Board member since: I’d guess I’ve been on the QSF board for 25 years.
Please tell us what your involvement with the Quetico Superior Foundation means to you: I think it is important to protect the few remaining places that are still relatively untouched. I appreciate being on the QSF board because I can be involved in that process. Through our grants and mission we help preserve the wilderness areas in the Quetico-Superior region and through our newsletter we can educate folks on that specific area and broader environmental issues.
What other ways have you been active in the Quetico-Superior region? I am a paddler. I take 10-12 day trips and have spent over 400 days in Quetico Provincial Park over some 30 years. We started taking teenagers—our kids, nieces, nephews, and their friends—and over the years I have exposed dozens of people (mostly teenagers) to Quetico. They are our ambassadors of tomorrow who will carry on the mission of protecting this unique area. Through actual experience on extended trips people gain an appreciation for the area and the concept of wilderness that cannot be learned any other way. I am also involved with Wilderness Inquiry, a wonderful organization that exposes people from all walks of life, many with disabilities, to wilderness adventures including the Boundary Waters Canoe Area Wilderness (BWCAW) and Quetico.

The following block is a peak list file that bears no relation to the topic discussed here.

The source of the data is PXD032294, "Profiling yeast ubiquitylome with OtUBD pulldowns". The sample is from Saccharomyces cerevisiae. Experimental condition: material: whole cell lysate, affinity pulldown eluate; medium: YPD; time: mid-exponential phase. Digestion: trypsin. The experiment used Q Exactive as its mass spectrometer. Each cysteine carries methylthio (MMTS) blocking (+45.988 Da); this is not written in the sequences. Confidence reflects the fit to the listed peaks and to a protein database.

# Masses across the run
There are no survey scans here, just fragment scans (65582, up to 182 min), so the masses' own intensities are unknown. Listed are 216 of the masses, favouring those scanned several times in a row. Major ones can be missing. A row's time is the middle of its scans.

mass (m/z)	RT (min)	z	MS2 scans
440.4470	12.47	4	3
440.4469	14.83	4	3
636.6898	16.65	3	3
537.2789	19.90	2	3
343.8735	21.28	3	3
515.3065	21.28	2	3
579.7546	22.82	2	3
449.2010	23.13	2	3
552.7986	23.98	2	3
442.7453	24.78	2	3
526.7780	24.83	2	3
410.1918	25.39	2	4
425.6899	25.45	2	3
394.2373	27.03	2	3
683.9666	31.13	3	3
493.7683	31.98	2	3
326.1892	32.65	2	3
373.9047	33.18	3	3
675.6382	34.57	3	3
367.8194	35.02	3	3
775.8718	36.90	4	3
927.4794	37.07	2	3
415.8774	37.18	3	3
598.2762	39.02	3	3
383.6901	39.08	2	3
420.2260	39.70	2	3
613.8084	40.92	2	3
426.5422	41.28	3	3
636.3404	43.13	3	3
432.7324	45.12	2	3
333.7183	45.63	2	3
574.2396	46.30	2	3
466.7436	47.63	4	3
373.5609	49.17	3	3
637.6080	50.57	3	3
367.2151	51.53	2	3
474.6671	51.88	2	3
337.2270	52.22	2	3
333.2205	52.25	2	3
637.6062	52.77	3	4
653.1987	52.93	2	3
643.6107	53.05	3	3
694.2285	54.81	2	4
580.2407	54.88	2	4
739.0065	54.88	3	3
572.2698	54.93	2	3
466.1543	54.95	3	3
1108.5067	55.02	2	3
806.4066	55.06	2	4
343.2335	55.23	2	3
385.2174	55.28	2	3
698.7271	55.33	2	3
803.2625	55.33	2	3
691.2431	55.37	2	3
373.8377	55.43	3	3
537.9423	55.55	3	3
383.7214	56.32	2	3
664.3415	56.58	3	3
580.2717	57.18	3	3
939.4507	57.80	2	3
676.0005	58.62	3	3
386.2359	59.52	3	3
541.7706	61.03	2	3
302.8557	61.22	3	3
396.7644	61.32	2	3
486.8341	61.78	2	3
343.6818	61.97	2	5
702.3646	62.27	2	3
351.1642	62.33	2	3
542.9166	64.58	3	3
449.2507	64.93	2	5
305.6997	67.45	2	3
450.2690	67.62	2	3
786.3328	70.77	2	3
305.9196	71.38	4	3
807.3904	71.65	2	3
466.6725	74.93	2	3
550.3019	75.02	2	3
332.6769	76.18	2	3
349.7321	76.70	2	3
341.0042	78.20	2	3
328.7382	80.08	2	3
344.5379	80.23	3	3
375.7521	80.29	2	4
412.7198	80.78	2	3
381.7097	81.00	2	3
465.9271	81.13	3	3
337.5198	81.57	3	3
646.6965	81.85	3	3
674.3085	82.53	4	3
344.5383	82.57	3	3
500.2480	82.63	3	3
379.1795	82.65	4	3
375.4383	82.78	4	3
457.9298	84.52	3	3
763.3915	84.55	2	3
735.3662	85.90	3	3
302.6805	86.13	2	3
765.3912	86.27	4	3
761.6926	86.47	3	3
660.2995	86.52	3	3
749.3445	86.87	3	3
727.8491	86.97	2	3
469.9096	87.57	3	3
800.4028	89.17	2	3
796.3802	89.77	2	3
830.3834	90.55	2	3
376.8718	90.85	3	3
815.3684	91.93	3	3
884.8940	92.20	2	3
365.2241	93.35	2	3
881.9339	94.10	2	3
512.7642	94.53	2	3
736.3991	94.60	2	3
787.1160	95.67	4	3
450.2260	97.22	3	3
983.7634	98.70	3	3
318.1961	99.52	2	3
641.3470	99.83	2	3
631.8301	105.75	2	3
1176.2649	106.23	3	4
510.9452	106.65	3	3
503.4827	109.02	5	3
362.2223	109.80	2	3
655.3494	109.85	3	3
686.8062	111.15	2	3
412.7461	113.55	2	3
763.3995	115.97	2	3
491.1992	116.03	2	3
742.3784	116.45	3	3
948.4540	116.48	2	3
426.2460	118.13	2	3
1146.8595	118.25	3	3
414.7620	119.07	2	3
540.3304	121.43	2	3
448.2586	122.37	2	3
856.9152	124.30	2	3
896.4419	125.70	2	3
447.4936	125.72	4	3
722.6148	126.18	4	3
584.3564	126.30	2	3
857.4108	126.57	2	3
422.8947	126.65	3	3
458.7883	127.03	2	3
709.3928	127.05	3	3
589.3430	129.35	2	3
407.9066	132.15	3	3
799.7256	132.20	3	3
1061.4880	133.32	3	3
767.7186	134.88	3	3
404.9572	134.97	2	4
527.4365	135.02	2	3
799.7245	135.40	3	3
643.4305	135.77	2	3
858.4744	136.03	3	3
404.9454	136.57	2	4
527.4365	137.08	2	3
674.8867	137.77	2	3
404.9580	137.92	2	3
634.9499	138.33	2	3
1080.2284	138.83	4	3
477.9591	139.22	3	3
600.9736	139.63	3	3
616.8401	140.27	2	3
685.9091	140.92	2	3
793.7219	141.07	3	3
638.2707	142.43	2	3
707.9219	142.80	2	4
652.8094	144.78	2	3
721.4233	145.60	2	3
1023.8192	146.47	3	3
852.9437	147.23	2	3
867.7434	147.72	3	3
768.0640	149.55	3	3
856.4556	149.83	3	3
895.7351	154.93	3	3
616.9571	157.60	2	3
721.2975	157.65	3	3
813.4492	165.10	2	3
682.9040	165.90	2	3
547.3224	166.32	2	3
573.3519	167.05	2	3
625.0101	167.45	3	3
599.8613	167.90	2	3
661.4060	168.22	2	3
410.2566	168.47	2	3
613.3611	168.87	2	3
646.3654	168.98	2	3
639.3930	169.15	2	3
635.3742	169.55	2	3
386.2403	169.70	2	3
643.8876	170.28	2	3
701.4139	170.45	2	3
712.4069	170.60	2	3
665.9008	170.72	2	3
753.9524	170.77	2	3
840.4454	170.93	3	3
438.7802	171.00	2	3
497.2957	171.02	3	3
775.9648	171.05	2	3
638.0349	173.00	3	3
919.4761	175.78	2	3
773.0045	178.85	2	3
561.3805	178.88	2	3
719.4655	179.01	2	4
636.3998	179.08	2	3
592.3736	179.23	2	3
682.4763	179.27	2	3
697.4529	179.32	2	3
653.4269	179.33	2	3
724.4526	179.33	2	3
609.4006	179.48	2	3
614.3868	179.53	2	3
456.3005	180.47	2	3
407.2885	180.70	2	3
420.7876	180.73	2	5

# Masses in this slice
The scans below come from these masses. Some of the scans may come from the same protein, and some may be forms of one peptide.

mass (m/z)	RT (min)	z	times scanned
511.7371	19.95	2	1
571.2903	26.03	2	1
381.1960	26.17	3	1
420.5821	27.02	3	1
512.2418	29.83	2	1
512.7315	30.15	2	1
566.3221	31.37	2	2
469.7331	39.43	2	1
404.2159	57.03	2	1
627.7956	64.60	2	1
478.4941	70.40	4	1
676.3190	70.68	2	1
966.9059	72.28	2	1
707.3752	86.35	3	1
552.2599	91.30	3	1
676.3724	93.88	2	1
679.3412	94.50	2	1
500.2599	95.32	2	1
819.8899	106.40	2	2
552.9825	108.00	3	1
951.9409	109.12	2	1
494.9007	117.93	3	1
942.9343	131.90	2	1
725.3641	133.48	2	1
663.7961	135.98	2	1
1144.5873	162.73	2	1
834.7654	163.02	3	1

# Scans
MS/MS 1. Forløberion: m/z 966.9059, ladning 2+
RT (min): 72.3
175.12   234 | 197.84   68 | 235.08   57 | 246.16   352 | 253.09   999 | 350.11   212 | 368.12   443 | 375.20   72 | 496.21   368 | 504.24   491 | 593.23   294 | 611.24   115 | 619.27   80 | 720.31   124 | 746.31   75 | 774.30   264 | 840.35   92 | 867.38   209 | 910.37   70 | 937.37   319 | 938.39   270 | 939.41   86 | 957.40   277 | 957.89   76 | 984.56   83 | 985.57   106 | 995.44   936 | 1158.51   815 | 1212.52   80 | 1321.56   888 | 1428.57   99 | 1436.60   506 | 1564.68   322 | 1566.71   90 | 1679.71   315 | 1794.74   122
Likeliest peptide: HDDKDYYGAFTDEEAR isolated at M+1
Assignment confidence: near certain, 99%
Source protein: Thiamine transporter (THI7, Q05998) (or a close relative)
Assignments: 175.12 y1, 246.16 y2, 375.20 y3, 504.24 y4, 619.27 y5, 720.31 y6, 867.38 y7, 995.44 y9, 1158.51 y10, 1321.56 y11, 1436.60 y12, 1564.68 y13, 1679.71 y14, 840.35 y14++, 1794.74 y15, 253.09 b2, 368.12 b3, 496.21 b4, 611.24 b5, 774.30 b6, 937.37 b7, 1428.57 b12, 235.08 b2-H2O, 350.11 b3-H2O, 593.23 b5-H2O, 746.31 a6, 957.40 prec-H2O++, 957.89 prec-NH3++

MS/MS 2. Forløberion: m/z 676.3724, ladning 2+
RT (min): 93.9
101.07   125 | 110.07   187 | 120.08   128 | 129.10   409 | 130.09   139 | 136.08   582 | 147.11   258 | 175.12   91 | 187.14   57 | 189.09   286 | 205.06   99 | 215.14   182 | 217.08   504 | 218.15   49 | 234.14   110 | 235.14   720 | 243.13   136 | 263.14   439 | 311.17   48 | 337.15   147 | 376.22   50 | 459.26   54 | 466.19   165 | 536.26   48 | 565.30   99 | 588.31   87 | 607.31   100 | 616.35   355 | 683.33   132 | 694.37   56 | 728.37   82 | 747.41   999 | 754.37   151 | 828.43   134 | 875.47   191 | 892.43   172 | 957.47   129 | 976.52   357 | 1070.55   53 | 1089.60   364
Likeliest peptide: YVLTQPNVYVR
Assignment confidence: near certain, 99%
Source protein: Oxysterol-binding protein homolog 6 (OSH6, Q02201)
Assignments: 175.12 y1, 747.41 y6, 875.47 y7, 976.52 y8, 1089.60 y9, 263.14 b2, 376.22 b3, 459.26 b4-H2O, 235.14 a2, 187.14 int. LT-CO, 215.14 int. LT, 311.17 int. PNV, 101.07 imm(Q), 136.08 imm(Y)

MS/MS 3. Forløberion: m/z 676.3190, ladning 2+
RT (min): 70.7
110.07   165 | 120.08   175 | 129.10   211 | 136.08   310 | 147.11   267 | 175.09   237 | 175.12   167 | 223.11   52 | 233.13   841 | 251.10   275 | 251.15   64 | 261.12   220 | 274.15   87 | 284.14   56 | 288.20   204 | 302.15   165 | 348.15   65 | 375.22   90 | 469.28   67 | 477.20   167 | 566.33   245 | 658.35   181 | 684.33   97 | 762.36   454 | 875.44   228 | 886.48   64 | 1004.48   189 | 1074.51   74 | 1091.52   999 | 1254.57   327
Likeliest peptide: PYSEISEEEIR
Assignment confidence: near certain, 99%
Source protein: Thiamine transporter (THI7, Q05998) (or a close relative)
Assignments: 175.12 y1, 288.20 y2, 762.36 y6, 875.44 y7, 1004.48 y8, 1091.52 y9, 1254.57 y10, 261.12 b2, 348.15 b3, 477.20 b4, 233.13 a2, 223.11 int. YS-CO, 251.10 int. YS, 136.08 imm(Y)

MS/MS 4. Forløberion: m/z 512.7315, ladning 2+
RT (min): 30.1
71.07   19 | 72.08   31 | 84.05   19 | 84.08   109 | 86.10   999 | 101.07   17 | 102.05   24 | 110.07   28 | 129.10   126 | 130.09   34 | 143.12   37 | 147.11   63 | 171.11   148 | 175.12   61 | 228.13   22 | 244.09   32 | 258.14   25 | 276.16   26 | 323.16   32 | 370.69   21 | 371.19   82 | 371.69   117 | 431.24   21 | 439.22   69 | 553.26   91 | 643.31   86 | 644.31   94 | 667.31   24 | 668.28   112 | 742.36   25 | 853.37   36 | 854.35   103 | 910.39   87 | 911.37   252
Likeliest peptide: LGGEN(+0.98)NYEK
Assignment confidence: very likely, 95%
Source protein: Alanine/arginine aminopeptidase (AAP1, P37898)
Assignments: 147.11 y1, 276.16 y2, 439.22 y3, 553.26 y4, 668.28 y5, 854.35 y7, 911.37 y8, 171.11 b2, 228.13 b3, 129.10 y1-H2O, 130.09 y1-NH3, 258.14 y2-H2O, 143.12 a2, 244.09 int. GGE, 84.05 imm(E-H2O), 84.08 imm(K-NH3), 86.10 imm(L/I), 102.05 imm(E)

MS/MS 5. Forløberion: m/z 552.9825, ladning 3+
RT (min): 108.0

What is the most pressing issue you see in the region today? Today it is the mining issue with the environmental effects of sulfides affecting water quality in the BWCAW/Quetico region. The comic strip character Pogo said, “We have met the enemy, and he is us.” People want to live and work in this wonderful area but therein lies the risk of spoiling it for future generations. It is a constant balancing act for the Quetico-Superior region in the 21st Century.
What’s one of your favorite memories from the Quetico-Superior region? I have never had a bad day in Quetico. My favorite memories are watching teenagers change during a 12-day canoe trip. A wonderful relationship/communication develops during a long trip without cellphones, TV and the “distractions” of modern life. It is rewarding to watch teenagers gain self-confidence from that timid first day to thinking they can do anything on the last! I have been lucky to have great canoeing partners, and to have made friends at Prairie Portage and Ely. Fishing, shore lunches, blueberry pies, head winds on Agnes, cooking over wood fires, sleeping under the stars on fall trips, the sound of rain on the tent during an afternoon nap, Ely Steam Bath….the list of good memories doesn’t end.
What’s your favorite area in the Quetico-Superior region? It is all terrific, but nothing beats Kawnipi.
This article appeared in the Summer 2013 edition of Wilderness News >